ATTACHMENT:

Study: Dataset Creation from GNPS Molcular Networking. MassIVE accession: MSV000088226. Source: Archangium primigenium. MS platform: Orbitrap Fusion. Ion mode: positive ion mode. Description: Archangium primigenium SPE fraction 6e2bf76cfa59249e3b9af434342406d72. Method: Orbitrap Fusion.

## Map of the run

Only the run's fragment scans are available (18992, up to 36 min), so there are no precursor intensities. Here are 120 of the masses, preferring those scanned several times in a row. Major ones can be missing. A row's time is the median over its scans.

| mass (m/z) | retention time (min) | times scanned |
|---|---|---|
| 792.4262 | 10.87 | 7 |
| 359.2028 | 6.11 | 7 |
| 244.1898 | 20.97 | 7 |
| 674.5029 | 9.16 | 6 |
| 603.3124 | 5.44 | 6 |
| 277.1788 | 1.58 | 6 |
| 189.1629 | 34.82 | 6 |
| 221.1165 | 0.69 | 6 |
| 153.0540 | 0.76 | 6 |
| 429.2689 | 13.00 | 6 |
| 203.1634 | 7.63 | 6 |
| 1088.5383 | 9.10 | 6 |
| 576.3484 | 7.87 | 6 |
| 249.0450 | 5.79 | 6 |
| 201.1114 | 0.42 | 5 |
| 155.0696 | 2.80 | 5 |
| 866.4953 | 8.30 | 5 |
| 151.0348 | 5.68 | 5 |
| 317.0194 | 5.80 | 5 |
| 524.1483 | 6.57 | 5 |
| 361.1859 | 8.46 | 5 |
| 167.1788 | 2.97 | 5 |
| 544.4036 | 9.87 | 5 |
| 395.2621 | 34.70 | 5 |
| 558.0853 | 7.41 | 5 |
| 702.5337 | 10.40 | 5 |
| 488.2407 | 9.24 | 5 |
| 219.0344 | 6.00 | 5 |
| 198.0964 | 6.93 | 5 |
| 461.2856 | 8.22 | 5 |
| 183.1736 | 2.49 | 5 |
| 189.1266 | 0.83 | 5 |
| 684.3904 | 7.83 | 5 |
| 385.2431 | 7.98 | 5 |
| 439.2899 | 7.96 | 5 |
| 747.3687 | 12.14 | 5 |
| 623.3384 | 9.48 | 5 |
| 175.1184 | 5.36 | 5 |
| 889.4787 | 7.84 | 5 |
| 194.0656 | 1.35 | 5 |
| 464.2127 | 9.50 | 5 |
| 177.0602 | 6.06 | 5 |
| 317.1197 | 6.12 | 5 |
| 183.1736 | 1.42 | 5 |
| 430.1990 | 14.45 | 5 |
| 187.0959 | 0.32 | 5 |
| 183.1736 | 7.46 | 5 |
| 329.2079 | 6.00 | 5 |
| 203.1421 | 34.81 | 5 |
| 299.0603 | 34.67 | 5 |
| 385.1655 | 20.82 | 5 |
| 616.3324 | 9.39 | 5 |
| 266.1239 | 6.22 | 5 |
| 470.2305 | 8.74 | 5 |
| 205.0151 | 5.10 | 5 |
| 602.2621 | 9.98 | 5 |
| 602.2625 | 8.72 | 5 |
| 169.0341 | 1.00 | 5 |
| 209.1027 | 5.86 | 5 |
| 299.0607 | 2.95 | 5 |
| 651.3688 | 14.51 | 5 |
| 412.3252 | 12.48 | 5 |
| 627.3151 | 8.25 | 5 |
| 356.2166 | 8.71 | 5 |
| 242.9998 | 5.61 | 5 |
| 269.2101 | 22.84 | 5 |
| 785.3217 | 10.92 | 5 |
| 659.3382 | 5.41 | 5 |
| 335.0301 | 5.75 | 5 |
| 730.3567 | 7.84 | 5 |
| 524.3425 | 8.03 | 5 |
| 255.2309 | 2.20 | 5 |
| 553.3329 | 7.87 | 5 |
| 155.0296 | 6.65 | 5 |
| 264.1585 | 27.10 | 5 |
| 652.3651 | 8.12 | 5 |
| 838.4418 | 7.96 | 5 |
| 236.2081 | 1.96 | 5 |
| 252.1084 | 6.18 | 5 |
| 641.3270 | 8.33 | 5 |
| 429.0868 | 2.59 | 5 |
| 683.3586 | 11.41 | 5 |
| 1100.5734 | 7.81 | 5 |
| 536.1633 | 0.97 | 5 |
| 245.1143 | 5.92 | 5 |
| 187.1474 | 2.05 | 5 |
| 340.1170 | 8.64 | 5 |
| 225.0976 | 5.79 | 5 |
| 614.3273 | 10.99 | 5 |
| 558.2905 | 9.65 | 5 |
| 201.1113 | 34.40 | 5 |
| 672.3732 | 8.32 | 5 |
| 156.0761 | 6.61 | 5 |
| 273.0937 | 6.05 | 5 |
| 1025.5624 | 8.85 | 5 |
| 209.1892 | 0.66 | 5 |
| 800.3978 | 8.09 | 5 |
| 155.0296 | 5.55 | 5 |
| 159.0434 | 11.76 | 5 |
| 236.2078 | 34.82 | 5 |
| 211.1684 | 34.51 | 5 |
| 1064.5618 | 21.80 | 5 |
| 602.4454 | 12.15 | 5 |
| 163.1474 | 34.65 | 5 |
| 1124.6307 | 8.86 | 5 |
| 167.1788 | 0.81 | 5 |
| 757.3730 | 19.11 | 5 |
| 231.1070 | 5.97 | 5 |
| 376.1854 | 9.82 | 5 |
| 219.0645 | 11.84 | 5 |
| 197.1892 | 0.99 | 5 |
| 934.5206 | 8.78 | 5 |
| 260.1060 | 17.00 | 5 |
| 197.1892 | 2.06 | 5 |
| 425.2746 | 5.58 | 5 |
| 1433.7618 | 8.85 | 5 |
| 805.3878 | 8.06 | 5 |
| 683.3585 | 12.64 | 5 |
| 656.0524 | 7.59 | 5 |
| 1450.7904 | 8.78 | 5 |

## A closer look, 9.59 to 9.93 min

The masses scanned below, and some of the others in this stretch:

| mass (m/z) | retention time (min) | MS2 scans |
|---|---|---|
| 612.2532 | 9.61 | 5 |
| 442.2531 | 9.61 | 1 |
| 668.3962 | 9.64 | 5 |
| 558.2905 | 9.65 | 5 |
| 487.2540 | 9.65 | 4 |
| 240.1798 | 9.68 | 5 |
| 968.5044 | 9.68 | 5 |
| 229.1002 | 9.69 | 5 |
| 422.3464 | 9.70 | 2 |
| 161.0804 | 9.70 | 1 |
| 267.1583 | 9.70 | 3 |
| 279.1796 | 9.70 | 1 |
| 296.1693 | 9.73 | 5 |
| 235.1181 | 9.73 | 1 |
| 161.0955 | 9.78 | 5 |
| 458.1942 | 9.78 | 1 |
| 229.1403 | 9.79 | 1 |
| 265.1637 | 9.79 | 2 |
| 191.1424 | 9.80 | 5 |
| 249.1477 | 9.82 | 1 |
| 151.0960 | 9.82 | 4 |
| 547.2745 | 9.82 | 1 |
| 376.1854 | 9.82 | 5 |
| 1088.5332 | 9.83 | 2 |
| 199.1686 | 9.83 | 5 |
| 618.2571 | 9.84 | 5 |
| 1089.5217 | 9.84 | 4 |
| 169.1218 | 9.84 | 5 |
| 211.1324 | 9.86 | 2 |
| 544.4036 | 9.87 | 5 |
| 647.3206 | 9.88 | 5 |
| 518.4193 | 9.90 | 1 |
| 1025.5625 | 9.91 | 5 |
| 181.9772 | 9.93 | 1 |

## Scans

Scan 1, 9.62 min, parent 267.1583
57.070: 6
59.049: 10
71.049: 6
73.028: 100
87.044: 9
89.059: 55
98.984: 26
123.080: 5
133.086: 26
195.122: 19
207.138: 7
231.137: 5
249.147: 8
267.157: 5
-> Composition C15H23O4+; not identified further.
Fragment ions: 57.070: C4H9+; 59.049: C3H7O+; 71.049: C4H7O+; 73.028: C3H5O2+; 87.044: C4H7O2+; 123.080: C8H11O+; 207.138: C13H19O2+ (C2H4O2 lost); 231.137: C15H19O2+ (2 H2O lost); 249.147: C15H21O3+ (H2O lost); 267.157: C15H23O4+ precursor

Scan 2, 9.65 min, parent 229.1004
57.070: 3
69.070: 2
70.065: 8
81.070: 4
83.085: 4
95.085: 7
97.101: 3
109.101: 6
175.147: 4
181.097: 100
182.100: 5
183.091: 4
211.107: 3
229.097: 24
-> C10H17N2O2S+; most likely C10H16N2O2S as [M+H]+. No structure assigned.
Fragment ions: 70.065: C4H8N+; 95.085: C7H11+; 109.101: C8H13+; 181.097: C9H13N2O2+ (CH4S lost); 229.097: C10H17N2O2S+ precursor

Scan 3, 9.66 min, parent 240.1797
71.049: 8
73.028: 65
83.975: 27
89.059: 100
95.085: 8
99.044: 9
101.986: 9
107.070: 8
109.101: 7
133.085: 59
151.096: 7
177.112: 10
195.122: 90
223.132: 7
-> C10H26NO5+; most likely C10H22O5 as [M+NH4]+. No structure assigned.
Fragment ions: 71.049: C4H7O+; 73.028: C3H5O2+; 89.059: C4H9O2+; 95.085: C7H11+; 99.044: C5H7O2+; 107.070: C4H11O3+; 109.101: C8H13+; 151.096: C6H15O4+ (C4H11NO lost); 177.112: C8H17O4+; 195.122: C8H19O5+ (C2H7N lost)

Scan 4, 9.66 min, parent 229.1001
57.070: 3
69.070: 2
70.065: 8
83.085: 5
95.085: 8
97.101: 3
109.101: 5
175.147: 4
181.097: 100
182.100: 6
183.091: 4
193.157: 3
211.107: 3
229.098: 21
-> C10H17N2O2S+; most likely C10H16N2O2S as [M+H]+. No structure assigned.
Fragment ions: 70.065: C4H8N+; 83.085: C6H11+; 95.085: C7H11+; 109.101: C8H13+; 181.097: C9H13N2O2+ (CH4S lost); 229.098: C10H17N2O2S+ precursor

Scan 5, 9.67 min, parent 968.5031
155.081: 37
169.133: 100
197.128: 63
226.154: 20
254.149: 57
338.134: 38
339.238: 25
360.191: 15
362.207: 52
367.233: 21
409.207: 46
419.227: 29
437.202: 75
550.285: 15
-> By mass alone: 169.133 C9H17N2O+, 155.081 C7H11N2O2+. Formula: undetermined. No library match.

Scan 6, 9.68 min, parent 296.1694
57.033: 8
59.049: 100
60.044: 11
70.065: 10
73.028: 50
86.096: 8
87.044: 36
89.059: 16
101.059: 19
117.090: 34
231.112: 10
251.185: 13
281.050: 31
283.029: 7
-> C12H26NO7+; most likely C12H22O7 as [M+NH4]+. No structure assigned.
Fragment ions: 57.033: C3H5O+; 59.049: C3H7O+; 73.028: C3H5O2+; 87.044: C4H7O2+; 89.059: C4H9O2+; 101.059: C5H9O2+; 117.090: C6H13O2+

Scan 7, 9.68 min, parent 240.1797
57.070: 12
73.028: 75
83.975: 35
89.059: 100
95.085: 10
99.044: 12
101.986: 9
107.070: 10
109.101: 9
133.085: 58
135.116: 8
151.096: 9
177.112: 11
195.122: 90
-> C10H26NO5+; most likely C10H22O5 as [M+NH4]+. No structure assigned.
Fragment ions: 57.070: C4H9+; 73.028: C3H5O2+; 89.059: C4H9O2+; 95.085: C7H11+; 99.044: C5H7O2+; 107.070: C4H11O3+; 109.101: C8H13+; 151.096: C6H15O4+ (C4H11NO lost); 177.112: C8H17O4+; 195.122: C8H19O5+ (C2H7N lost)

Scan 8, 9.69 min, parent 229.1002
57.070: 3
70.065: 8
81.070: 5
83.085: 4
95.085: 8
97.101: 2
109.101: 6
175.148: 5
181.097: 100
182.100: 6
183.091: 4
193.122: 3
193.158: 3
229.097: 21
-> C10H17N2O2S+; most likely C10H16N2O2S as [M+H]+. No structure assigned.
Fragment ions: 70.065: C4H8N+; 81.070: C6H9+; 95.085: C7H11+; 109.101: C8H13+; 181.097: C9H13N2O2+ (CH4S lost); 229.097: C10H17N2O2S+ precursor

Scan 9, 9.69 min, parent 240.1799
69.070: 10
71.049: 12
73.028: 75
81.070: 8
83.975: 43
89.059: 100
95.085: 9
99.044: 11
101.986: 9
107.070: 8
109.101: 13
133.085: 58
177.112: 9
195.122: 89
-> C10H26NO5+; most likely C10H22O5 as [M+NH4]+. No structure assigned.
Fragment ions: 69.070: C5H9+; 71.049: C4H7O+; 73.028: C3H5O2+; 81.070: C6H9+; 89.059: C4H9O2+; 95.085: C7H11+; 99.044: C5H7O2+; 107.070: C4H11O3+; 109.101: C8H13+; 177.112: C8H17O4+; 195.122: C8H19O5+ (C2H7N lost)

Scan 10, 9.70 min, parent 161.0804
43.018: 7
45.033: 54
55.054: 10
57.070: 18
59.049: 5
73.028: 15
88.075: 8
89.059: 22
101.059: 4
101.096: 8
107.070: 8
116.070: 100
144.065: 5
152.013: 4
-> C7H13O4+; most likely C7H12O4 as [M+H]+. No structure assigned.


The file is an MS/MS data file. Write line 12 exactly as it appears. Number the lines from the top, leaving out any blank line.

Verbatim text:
| 189.1629 | 34.82 | 6 |